Hundreds of workers demonstrated on Tuesday in Ghana's capital, Accra, against a new minimum wage announced last week by government.
The protesters started out from the offices of the Trade Union Congress (TUC) and presented a memorandum to the Minister of Manpower Development and Employment, Cecilia Bannerman, who promised to forward it to the relevant authorities. The placard-bearing demonstrators wore red bands and chanted war songs, but the protest was peaceful.
TUC Secretary-General Kwasi Adu-Amankwah said they were protesting against government’s “unilateral declaration of the new minimum wage” while negotiations were still ongoing. The declaration had undermined attempts by the workers to seek a higher wage, he added. “The action was a lack of respect for the ordinary Ghanaian workers,” another demonstrator told IRIN.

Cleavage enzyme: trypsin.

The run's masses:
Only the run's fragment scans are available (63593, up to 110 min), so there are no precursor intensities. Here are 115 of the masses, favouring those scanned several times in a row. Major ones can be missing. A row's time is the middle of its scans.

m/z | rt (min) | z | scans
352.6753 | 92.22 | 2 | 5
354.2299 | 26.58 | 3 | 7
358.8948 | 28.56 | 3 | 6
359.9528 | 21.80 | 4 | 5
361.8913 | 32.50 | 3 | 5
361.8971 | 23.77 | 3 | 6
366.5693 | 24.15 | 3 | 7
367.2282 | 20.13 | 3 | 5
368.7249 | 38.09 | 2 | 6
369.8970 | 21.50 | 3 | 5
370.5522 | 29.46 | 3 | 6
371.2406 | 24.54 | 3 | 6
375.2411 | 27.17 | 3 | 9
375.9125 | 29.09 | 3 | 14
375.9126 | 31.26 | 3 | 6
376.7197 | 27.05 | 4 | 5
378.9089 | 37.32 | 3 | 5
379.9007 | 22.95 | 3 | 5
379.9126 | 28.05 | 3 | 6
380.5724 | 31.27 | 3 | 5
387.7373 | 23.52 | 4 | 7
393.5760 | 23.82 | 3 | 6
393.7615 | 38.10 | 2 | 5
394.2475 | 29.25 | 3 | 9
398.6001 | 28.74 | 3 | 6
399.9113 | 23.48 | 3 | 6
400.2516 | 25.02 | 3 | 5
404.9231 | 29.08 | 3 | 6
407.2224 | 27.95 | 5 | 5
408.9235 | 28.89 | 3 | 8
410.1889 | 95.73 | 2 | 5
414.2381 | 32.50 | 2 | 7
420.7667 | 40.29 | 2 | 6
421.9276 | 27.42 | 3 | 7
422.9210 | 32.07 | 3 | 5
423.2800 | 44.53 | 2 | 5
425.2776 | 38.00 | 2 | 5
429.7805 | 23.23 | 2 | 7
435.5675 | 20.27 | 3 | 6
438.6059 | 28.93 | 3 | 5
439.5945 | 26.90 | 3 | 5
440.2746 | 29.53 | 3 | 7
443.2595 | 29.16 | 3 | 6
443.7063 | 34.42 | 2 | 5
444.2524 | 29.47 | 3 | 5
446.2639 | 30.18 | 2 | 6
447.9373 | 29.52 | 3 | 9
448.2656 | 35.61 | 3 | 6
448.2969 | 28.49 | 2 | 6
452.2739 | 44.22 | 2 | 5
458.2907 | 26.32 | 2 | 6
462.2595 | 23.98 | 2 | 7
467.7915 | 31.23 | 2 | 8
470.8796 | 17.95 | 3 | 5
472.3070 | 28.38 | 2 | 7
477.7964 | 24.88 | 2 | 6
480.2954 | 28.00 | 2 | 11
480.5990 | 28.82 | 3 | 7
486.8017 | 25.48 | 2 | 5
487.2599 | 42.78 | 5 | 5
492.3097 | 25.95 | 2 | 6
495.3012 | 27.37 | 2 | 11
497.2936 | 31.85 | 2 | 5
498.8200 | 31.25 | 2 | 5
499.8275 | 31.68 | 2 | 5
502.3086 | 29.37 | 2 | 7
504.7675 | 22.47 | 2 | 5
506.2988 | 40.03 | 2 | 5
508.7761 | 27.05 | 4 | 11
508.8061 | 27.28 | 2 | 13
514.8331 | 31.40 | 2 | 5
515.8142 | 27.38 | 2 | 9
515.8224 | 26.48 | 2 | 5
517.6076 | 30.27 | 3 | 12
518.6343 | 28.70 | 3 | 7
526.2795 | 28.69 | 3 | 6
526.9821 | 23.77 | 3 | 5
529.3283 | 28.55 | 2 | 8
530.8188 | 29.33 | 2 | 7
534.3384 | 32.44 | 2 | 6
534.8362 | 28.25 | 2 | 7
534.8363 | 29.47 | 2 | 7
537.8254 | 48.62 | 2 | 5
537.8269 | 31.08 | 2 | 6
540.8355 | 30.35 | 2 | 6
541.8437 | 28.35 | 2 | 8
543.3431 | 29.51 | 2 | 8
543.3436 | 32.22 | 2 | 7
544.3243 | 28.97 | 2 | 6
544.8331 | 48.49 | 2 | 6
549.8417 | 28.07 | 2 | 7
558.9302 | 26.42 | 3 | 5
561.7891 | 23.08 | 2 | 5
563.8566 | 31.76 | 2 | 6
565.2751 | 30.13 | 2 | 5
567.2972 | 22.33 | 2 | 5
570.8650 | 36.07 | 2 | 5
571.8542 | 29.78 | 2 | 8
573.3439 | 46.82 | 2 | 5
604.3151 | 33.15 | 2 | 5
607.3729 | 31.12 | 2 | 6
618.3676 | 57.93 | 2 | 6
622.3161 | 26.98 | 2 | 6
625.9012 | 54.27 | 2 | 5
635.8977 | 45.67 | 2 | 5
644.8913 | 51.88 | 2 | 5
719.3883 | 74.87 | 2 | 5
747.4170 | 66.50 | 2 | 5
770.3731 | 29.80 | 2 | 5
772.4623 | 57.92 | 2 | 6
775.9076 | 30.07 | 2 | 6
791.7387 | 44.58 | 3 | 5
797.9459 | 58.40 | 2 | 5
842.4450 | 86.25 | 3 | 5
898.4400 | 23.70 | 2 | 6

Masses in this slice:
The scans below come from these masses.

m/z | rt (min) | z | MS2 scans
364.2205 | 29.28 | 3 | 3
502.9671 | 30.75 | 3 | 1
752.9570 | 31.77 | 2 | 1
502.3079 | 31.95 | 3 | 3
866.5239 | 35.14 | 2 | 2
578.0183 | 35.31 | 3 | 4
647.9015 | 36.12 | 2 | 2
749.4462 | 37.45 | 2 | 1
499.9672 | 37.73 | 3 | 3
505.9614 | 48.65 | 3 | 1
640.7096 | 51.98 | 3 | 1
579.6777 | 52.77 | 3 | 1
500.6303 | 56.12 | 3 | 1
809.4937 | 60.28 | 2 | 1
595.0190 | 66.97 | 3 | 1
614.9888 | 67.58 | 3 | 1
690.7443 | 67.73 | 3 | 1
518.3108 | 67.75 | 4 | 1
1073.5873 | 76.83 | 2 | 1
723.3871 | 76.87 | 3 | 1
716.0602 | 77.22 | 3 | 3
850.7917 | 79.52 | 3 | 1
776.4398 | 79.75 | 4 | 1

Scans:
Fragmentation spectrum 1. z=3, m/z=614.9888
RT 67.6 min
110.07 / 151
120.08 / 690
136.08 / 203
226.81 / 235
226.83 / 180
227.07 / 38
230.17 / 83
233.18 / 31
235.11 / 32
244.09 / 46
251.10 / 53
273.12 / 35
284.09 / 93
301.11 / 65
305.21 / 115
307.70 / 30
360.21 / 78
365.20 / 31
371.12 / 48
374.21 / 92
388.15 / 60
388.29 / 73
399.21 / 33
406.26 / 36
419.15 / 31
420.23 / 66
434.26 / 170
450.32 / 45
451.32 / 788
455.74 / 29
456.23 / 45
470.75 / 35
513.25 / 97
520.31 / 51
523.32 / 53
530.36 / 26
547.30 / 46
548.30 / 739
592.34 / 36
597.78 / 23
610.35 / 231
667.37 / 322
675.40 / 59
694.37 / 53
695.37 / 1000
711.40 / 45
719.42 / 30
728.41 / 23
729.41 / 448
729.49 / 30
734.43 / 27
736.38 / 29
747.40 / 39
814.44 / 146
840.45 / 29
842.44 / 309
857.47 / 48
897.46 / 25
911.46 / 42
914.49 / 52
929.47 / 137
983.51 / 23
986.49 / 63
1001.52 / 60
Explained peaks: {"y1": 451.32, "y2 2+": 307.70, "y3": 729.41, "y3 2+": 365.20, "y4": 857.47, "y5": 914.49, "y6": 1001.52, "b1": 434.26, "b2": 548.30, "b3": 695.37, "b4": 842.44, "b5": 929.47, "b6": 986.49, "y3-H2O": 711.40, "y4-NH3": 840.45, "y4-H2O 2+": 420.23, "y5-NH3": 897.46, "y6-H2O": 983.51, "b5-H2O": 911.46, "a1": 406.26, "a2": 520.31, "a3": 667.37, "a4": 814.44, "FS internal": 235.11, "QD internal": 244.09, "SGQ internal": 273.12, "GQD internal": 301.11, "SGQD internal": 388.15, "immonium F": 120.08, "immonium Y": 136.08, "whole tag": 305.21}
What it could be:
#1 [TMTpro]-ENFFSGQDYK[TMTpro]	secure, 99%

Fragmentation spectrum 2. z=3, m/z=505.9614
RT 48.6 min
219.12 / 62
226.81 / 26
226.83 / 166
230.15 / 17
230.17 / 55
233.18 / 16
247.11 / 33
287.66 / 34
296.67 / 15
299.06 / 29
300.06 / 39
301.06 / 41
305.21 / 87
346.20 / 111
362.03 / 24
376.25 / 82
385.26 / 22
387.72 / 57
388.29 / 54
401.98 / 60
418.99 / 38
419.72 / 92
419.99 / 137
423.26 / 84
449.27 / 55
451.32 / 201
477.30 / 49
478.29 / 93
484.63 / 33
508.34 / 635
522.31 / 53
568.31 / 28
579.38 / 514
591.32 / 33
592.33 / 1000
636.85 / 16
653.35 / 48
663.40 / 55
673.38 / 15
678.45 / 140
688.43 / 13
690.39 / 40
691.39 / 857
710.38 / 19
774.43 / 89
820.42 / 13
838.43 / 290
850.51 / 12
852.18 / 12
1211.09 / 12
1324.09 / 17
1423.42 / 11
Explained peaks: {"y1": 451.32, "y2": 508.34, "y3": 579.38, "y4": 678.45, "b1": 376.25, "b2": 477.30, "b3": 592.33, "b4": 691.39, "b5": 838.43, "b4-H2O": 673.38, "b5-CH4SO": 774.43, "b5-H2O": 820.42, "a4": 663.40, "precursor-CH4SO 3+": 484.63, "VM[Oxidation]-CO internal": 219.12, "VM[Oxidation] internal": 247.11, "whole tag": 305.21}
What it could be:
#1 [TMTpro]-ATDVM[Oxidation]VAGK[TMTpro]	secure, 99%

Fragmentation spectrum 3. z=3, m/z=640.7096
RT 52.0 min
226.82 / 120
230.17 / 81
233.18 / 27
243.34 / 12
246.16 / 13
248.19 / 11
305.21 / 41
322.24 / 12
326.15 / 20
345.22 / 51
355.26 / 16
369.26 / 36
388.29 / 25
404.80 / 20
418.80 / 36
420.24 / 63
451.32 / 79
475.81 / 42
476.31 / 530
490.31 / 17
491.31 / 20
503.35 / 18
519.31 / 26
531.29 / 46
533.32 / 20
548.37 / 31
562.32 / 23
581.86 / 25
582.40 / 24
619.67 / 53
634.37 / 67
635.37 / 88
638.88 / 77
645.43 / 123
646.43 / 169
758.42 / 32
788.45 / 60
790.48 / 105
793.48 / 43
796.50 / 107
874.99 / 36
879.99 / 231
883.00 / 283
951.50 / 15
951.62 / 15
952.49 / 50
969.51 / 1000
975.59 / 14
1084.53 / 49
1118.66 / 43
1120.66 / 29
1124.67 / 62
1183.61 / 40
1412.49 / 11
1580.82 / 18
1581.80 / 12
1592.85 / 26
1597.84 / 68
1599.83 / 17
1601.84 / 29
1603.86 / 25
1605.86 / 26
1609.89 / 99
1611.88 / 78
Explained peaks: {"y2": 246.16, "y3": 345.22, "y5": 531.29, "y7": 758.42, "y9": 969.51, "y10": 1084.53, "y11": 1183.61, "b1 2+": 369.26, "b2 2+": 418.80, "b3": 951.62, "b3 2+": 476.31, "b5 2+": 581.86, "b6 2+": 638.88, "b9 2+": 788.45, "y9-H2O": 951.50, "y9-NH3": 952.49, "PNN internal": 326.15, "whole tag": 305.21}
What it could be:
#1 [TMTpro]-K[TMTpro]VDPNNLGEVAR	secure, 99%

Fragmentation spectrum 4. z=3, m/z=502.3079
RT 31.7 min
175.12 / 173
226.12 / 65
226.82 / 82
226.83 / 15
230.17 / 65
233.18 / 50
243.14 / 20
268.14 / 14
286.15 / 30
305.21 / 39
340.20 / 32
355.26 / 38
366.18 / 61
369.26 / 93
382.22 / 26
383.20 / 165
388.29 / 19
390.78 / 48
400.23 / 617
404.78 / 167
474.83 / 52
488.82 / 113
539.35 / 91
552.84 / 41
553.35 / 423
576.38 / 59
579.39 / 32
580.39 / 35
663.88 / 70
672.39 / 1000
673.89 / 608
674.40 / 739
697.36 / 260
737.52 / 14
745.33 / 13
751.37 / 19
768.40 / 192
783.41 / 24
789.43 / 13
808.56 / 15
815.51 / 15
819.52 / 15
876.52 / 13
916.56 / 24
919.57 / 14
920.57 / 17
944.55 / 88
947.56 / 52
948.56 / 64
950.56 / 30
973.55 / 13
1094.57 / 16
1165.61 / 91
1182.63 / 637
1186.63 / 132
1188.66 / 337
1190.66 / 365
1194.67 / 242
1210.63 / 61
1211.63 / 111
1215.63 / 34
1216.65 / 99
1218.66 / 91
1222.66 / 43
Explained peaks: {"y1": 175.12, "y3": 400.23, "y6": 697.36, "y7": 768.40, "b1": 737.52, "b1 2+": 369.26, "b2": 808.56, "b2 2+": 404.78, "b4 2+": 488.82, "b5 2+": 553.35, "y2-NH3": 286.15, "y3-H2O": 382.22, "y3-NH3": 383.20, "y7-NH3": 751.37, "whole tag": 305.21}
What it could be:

Announcing the new wage on Friday, Finance Minister Yaw Osafo-Maafo announced the new minimum wage of 9,000 cedis (about US $1.05) per day on Friday, saying that it represented an increase of 26 percent over the previous one. However, it was rejected by the TUC and unions representing civil servants and teachers.
The unions, who had been negotiating with the government for a higher wage under the banner of the National Tripartite Committee, said they would continue pressing for a 68-percent increase.